If you look at the actual martyrs of history they were usually people who were shot down while actually being courageous not who chose death when forced to by their enemies. MLK is a hero and martyr because he continued saying things he knew would infuriate the white power structure and he didn’t do it from some safe location, he continued to go the the most racist parts of the country and he knew the danger and he did it anyway. That is a real hero. The marchers who marched at Selma even though they had nothing but principle on their side and went up against cracker white racists with clubs, dogs, guns, and the police on their side. Those nameless people were real martyrs and heroes because they made an actual point and the pictures of those peaceful people getting their heads bashed in made many decent white people in America change their minds about segregation of african americans.

          Even the biggest martyr of all time Jesus probably was a martyr after the fact. He was a fanatic and at least according to some scholars like Reza Aslan the actual Jesus had no intention to be a martyr. He thought he was going to raise up the Jews and reclaim Jerusalem from the Romans. It was only after the fact that his followers made the death seem as if it was the plan all along.

          And one last point: those of you who claim you would do this are practicing self deception. You may like to think you would but no one can know what they would do in a situation like that until they actually face the choice and the people who would be the most likely to do it would know that. I mean I actually know in this case I wouldn’t do it because I think it would be stupid but even in cases where I think self sacrifice would make sense I would never claim that I would do it because I know there is no way I could say with confidence what I would do until I actually had to make the decision.

  9. If I had lived in Spain during the Inquisition, you’d find me on the front pew,singing the loudest. I’d give all the outward signs of piety, while privately I’d hold onto my own views. The one thing I wouldn’t do, would be to try to convince myself that gods were true.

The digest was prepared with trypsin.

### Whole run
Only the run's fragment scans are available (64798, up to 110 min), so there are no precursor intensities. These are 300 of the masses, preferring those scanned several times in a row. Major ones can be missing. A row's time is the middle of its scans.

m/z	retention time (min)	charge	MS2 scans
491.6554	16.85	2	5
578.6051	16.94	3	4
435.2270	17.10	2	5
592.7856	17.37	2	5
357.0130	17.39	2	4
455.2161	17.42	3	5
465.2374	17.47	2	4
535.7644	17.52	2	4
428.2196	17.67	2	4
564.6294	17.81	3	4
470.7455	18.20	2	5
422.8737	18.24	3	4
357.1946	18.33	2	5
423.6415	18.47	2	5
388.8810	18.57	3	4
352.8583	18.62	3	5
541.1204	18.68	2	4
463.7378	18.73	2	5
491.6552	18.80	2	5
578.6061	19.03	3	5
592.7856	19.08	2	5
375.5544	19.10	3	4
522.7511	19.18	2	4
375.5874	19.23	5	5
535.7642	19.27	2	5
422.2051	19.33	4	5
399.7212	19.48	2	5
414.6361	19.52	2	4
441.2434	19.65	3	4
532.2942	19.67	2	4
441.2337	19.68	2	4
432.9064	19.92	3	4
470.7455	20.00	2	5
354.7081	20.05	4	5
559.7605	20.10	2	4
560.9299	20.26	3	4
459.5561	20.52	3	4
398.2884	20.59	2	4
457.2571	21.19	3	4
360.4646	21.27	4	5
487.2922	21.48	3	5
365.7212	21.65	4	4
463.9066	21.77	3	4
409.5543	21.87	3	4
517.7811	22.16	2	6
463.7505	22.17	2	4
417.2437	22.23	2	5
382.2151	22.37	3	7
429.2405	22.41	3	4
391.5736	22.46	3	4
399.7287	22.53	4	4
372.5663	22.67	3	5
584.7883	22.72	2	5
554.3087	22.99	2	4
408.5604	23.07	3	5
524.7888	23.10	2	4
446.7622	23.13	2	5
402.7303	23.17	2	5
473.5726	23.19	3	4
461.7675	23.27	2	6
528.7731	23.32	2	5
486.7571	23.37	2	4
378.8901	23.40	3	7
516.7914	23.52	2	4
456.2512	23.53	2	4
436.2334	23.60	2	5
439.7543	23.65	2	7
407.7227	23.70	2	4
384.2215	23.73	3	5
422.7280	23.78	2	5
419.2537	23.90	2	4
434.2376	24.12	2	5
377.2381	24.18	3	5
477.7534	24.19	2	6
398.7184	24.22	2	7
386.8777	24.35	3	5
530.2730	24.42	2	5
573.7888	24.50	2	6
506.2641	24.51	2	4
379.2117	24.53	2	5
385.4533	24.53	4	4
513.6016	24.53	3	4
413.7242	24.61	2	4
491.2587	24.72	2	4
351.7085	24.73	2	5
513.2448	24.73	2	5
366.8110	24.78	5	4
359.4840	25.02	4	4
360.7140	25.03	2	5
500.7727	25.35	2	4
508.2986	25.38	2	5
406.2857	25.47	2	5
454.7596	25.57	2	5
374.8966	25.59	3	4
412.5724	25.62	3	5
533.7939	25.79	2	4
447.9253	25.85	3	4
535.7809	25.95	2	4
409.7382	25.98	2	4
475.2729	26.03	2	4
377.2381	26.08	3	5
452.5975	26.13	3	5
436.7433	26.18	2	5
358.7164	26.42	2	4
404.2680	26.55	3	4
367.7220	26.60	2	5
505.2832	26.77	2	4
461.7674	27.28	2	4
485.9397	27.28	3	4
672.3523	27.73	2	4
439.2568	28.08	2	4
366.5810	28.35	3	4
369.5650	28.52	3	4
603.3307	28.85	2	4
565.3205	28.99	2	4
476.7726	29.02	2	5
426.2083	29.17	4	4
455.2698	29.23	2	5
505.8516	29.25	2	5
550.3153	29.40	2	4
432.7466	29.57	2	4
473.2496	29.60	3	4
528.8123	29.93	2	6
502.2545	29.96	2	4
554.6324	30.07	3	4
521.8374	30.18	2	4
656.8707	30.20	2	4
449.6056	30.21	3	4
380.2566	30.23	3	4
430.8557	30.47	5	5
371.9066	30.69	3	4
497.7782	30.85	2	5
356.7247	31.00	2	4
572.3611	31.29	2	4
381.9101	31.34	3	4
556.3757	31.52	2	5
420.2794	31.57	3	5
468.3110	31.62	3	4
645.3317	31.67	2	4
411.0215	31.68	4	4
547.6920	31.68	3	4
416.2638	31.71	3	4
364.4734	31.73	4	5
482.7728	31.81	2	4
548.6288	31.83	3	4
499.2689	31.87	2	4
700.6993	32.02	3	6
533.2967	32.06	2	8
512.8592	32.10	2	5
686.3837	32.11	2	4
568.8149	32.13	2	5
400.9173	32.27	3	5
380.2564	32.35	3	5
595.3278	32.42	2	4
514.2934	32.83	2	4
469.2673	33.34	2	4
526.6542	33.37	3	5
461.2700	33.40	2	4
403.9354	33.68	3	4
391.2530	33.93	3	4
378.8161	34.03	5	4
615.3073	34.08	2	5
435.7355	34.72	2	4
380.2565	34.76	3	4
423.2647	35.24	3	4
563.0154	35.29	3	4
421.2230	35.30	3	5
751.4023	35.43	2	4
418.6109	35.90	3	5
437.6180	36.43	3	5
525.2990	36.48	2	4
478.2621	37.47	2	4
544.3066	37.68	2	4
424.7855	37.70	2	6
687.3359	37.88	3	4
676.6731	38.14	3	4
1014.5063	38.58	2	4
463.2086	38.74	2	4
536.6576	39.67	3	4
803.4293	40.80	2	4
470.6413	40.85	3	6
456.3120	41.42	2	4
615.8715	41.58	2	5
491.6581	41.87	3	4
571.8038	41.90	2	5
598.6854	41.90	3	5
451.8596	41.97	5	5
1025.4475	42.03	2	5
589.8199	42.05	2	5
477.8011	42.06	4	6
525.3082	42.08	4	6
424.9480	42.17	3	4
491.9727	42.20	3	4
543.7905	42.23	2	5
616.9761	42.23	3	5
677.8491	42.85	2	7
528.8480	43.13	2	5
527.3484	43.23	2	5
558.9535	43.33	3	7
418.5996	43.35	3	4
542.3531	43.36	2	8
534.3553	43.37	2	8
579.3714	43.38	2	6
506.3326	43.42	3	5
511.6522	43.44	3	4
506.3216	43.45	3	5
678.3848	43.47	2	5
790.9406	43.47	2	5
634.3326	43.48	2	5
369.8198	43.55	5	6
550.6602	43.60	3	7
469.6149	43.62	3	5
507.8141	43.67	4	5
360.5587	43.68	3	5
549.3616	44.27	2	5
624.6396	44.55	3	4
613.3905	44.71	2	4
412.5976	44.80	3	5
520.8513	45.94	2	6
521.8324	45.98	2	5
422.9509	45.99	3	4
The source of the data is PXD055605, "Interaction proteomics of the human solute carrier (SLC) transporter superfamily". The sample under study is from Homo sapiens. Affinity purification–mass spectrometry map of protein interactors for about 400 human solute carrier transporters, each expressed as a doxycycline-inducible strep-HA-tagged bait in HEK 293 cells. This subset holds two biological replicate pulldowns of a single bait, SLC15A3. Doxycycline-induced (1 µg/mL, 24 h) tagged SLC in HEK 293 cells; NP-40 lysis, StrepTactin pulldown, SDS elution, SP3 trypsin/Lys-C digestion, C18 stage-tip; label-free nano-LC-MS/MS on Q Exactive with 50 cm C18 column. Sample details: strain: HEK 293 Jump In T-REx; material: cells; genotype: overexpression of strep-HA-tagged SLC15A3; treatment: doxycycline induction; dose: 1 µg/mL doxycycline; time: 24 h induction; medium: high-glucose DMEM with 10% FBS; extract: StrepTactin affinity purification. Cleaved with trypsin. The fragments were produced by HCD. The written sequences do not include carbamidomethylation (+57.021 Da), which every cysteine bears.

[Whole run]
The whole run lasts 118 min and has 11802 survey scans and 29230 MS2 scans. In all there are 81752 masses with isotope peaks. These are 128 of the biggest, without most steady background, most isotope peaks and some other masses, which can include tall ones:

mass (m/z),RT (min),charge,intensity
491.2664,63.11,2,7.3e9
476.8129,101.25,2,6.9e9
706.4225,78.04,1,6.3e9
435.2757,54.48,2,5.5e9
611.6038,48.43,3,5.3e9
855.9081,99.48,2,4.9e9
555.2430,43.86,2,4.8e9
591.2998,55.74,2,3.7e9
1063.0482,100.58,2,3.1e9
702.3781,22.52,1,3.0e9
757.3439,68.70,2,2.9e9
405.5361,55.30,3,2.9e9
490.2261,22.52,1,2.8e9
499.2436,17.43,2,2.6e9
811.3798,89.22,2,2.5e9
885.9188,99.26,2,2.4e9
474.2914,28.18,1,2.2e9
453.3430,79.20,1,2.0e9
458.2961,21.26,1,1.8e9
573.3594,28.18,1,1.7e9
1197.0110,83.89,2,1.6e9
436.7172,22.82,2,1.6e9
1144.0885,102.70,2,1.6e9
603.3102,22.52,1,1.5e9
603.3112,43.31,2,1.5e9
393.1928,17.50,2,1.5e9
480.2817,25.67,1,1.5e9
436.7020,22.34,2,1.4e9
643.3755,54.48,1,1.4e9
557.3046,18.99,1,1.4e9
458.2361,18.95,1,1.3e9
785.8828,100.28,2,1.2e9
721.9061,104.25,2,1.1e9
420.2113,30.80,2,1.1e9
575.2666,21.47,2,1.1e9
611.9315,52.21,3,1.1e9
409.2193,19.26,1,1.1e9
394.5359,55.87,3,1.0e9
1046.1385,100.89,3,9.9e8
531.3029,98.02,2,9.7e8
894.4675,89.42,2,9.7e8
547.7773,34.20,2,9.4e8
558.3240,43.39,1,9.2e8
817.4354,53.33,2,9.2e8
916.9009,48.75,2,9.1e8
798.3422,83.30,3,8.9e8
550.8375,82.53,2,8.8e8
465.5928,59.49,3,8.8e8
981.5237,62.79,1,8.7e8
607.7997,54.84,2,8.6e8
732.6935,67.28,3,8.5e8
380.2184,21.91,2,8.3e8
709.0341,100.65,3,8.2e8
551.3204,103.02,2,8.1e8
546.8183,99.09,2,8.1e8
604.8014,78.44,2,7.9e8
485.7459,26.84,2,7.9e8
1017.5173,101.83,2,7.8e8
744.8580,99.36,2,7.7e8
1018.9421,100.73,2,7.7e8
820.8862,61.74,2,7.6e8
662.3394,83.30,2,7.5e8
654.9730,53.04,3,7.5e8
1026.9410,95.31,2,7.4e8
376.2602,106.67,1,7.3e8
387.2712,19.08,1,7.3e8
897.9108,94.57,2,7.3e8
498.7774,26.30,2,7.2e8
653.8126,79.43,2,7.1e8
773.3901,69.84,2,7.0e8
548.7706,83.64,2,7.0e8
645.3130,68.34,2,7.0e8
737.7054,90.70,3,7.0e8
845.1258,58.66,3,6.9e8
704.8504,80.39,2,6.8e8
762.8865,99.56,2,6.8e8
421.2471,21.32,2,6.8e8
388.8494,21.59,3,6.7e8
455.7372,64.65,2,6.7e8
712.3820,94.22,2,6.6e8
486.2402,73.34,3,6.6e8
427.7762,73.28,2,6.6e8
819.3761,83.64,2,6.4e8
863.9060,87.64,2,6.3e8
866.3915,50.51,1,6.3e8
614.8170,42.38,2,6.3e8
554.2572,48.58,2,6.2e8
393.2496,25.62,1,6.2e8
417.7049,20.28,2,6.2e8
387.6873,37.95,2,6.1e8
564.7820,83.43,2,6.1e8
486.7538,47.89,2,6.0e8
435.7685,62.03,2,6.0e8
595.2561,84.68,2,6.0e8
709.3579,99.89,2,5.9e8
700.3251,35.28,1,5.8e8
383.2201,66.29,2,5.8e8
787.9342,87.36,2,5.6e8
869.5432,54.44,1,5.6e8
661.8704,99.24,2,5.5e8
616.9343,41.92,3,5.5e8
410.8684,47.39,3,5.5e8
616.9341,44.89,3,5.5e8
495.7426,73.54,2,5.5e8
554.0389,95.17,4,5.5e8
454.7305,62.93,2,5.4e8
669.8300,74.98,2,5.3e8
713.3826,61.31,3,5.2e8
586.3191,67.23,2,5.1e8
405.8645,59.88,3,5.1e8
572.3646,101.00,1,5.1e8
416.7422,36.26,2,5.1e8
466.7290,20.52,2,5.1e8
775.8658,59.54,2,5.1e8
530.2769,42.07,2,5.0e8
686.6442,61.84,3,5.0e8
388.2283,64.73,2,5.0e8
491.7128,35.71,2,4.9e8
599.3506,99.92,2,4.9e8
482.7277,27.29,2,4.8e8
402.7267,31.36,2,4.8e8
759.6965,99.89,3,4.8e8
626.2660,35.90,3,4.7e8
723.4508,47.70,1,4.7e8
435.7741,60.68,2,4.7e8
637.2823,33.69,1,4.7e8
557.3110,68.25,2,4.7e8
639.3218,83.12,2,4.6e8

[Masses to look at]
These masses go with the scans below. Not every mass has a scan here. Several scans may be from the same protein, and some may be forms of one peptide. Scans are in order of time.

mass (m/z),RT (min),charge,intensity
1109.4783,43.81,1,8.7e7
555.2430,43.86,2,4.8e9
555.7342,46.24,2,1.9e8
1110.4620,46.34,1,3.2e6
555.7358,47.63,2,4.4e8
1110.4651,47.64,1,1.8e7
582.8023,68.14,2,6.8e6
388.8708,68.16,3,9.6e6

10. or pretend to convert, saving your own life?

    That. Then drop it as soon as possible. I don’t care. Your crazy beliefs have no value to me whatsoever.

    Using coercion means you’re only undermining your own position. When talking about ideas, beliefs, truth statements, it should be self-evident, and therefore enforcing your views is a sign of doubt. And to the extreme, madness.

  11. We should make a balance here. Atheist would easily change his mind but has to have a reason to do so. Theist would never change mind and he don’t need a reason for that. Is death a reason to change mind without a reason? I do think that there would be people, who would consider that living in pretending is hopeless and that in death there is more hope to change others mind. Others would accept that that pretending is their new role in this situation and enjoy the benefits of lying. It all depends on wether you are your opinion defender by nature or not.

  12. So, either I get killed for staying atheist or I have to lie and tell in public, that some sort of god exists. But because there is always a chance that the death threat is not implemented, staying true does not mean certain death. On the other hand, a group of lunatics using brute force to press a false statement from me, will most likely kill me after the statement only to make sure that I can´t revoke it. I am ready to risk my life for my view of the world (in fact, I have often risked my life just for fun..). But I will not just give up my life. So, in this theory, I would stay to atheism, because the chances to survive are roughly the same in both choices.
    But in real Life, I would chose one or more of the dozens of other possibilities, like fighting back, messing with their brains, playing insane, bribing, holding my breath, wangle time, etc.

      • In reply to #36 by GerhardW:

        In reply to #35 by GerhardW:
        Oh, I forgot, the more interesting question is, would you kill for atheism?

        To paraphrase General Patton addressing his men as they advanced on Germany: I’m not asking you to die for your country, I’m asking you to make the other bastard die for his.

  13. The question is too meaningless and leaves out too many factors that people would be prepared to, if not die for, at least accept a risk of dying.
    Fighting against an opprssive army/ideology, taking a stand against the bullying tactic of ‘believe or die’, many might form or join an opposition and not leave themselves open to te predicament.

    To remove all factors and try and get any data is worthless, there’s not one of us who can possibly say ‘yes’ unless they’ve been in a similar situation. Even those saying no might react belligerently and violently should someone threaten their life.

    So we can only be left with the situation of ‘if someone totally caught you by suprise & held a knife to your throat would you state belief or die’. Well personally I think I’d either gibber insanely, shit myself, or go totally postal on whoever had jumped me.